Like many of you, I have a giant plastic container in my garage, crammed full of old t-shirts that I will never wear again. These t-shirts were acquired during the many activities typical of an unadventurous, white-person poseur existence. (A college lacrosse shirt, even though I have never touched a lacrosse stick; an MTV Half-Hour Comedy Hour shirt I stole during a 1992 MTV interns swag-stealing free-for-all; an actual go-kart bachelor party shirt from Rob Schneider’s actual go-kart bachelor party which I had an actual awesome time at.) I will never, ever wear these t-shirts again, but I cannot bring myself to throw them away. These shirts form a time-capsule of my unadventurous, white-person poseur existence. So what to do with them?
Make them into a quilt! By which I mean, have a professional quilt-maker make them into a quilt. There is something so exquisitely efficient (I.E., MEGA-ANAL) about making your old T-shirts into a quilt. You don’t have to ever wear them, but you can display them, but you are displaying them in a funny way, but you can fold them up when your wife gets sick of looking them, but you can then take them out again when she falls asleep. Life becomes art.
I have so many lame old t-shirts that choosing which ones to put in the quilt became a difficult (MEGA-ANAL) challenge. Do I do a “best of the last 25 years super-quilt”? Or do I break it up into mini-quilts – high school years quilt, college years quilt, Simpsons years quilt – and risk my house looking like a folk art museum?
After giving this matter 60 or 70 hours of thought, I decided my first quilt should be simply an homage to nerd culture – cull the best nerdy images from the bunch. I decided against t-shirts with purely personal meaning: t-shirts from family reunions, college spring flings, and Rob Schneider’s bachelor party. This was not a quilt about my feelings or memories – it was about maximum geek effect.
I found a terrific seamstress, Roz, who by a massive coincidence works for my wife’s sewing and craft learning workshop store. Roz had the patience to deal with my thoughtful (MEGA-ANAL) process, and we finally put together the ultimate nerd quilt. Behold:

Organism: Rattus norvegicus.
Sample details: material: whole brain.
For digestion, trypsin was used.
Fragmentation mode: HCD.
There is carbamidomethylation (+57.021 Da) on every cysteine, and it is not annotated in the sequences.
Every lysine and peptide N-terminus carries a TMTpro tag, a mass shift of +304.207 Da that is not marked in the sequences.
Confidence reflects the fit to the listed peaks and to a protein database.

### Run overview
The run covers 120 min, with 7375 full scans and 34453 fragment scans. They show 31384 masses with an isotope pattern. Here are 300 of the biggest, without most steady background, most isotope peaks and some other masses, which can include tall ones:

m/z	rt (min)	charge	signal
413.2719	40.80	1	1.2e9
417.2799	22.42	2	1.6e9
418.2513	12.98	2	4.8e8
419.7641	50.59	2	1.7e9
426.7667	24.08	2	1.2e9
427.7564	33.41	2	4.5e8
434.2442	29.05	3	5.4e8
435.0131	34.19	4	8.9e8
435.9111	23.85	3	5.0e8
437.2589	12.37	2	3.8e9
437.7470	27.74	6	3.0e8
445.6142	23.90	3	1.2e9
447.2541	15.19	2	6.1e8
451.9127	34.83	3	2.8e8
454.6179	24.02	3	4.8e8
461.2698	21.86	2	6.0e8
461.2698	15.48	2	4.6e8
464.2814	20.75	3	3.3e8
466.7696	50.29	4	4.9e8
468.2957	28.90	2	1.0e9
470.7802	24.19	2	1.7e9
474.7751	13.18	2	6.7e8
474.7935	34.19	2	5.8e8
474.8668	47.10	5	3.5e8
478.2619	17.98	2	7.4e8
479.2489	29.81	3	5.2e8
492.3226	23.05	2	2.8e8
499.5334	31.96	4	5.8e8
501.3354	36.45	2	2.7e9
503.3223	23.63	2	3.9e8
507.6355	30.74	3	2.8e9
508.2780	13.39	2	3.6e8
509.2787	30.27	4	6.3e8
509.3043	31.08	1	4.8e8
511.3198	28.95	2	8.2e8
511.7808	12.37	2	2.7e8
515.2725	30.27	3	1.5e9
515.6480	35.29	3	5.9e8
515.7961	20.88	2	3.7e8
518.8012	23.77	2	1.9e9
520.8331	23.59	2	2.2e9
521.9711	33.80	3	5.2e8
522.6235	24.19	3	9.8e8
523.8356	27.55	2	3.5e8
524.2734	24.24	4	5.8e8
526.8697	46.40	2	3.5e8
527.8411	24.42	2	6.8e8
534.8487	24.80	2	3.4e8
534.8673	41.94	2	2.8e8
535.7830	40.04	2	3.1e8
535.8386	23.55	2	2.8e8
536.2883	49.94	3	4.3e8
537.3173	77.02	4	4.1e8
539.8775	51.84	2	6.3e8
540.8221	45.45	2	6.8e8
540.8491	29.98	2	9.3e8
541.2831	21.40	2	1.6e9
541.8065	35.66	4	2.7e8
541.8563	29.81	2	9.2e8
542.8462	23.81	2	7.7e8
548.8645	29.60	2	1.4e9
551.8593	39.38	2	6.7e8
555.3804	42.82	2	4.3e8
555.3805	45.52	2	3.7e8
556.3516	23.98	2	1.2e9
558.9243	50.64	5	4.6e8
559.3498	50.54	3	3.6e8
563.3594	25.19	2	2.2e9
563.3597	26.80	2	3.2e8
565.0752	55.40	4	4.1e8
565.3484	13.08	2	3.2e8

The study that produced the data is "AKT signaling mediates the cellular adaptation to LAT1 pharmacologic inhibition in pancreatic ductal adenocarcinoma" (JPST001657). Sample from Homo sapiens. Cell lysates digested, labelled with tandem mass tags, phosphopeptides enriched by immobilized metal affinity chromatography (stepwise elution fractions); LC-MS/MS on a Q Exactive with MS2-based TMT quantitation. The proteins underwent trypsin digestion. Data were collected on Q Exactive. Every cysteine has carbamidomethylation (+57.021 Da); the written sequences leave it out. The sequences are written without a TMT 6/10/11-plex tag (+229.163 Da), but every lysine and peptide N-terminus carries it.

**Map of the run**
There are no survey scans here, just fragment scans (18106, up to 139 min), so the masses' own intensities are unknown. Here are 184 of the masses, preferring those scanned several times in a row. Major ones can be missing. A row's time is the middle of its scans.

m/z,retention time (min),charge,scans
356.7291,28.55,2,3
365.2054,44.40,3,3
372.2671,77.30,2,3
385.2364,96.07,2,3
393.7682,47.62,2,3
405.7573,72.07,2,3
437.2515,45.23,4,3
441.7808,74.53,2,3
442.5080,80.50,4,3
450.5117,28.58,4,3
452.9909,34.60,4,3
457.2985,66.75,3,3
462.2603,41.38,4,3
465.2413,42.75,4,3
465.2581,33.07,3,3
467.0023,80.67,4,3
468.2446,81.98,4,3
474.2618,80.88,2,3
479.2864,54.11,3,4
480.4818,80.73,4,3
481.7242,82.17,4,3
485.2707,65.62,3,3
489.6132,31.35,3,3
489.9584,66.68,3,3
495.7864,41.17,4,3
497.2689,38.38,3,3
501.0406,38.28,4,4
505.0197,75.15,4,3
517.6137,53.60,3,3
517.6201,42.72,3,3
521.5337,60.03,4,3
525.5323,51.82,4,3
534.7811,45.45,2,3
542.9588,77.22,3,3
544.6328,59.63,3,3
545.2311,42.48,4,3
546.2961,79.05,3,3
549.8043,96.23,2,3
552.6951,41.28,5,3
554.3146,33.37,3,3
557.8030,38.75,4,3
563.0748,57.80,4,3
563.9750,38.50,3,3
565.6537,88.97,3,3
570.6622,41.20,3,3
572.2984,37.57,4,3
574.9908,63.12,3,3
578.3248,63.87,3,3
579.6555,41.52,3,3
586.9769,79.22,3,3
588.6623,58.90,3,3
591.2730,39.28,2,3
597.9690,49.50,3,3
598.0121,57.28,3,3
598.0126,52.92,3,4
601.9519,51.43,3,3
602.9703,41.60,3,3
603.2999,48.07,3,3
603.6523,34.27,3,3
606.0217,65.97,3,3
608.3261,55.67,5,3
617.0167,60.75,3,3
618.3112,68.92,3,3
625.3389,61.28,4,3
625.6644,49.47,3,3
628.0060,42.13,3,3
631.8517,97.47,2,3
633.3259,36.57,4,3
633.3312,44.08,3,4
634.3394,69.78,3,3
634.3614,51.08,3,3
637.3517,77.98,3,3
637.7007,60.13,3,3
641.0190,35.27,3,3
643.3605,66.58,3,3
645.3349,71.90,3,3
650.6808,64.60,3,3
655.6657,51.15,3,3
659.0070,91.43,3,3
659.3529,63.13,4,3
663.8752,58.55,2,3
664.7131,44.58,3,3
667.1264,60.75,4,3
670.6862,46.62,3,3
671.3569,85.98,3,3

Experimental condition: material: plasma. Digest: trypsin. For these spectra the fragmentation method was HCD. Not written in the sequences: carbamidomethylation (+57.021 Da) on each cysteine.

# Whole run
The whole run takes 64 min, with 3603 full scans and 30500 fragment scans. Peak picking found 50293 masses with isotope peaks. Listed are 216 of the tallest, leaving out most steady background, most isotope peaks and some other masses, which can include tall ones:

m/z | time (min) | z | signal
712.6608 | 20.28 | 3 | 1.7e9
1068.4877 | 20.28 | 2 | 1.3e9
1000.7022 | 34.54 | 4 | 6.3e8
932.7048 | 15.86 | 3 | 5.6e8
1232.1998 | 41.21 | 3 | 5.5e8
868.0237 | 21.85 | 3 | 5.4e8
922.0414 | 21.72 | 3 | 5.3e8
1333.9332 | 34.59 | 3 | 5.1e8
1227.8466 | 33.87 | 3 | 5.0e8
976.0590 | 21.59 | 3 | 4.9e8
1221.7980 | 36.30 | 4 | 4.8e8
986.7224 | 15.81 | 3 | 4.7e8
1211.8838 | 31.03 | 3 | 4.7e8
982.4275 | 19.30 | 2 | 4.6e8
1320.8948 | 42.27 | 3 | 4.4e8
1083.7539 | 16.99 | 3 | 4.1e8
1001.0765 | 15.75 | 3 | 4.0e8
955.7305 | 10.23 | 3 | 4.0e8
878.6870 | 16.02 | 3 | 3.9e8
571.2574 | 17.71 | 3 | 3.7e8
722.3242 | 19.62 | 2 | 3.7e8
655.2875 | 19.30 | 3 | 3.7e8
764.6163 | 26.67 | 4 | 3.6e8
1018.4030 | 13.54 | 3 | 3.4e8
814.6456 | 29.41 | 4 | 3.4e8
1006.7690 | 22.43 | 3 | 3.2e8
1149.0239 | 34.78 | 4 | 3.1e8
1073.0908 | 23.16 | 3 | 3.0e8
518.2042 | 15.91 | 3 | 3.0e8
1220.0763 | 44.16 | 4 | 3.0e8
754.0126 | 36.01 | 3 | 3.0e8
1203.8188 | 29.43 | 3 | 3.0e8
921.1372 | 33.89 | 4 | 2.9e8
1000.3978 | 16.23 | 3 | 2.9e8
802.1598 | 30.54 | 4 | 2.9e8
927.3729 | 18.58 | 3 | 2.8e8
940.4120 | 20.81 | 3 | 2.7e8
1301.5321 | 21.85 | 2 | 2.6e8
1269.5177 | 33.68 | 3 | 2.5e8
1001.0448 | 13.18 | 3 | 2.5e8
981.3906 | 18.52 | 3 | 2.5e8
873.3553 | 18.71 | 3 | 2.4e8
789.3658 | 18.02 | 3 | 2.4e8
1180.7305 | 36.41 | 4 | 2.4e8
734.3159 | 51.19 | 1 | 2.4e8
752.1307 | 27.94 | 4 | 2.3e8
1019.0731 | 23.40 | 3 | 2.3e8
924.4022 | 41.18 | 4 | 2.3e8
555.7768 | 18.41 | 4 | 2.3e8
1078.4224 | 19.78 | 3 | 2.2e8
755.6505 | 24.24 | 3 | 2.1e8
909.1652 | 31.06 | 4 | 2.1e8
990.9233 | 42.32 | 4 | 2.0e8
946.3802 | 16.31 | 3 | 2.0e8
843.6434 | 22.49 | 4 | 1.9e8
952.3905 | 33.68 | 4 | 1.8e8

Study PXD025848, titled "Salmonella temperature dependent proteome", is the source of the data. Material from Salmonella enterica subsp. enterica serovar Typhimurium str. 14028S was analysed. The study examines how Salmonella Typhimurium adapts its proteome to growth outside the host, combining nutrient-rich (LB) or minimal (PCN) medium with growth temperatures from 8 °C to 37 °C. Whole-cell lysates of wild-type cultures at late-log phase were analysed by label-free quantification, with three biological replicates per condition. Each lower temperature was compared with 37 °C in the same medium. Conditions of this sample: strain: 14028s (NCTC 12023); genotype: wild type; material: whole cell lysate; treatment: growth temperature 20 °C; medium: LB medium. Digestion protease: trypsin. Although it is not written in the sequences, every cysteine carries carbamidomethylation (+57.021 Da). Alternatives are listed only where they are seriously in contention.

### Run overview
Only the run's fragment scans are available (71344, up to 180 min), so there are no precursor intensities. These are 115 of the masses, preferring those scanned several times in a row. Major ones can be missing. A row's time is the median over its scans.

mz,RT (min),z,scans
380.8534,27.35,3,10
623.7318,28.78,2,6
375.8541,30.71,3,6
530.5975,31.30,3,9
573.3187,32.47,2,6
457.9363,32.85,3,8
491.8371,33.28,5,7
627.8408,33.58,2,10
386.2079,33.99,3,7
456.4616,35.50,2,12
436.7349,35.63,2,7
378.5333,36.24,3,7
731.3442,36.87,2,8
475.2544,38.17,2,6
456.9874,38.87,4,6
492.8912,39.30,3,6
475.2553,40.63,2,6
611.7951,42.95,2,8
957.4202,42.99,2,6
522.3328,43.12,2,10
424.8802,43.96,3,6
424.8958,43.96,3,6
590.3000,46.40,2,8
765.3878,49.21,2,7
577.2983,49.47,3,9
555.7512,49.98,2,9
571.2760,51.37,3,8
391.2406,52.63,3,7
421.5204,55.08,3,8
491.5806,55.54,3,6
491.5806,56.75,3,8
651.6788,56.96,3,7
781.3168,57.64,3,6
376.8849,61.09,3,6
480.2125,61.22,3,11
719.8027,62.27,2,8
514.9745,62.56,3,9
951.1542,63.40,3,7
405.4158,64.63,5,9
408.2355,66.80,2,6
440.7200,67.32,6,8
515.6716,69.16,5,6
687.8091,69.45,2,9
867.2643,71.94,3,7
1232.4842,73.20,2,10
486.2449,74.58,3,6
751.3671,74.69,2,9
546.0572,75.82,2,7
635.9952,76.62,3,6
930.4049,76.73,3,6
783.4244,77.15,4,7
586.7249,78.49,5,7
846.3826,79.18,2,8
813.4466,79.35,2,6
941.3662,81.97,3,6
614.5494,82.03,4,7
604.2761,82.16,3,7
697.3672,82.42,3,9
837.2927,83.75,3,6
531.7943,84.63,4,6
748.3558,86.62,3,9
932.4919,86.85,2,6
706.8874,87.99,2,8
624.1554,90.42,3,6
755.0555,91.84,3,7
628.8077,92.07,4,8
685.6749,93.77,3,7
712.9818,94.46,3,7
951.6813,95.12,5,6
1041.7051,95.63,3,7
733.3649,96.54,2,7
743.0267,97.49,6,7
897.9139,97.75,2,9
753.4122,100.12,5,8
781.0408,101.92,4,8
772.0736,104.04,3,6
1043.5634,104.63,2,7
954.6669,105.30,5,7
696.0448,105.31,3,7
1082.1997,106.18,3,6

However, when it was finished, I realized something: you can’t make a t-shirt quilt that’s devoid of feeling. If you wore these shirts, they now mean something to you. (Warning: they also smell like you.) Each square component of the Nerd Culture T-shirt Quilt commemorates a specific time in my life. There is a story behind each one. The t-shirts are an accidental diary of life experiences.
I also realized that my nerd quilt is a great conversation piece, and affords excellent opportunities for name-dropping and seeming like a Hollywood comedy jackass. If you are curious as to the identity and provenance of the shirts involved in my quilt, more after the jump:
Yo! MTV Raps – Stolen during the 1992 MTV intern swag-stealing free-for-all.
Chunnel – Seinfeld writer David Mandel invented this fake movie for an episode he wrote, and made t-shirts to celebrate the occasion
Mannequin Two: On The Move – I got this free from publicists so desperate for good reviews they would try to bribe college kids. College kids. Their plan failed.
Raw Pulsing Drama – The slogan of the 1995 MTV Movie Awards, which I snuck into and stole a t-shirt from.
Skywalker Ranch – For some reason, my academic psychologist father was invited to Skywalker Ranch, and took me with him. The ranch isn’t so great if you love Star Wars, but is fantastic if you love Mission-style furniture.
Lil’ Bush Kiss Parody – From Lil’ Bush, created by my old Simpsons buddy Donick Cary.
Posehn – Fake Heavy Metal concert shirt about real Heavy Metal fan, my old Comedian of Comedy buddy Brian Posehn.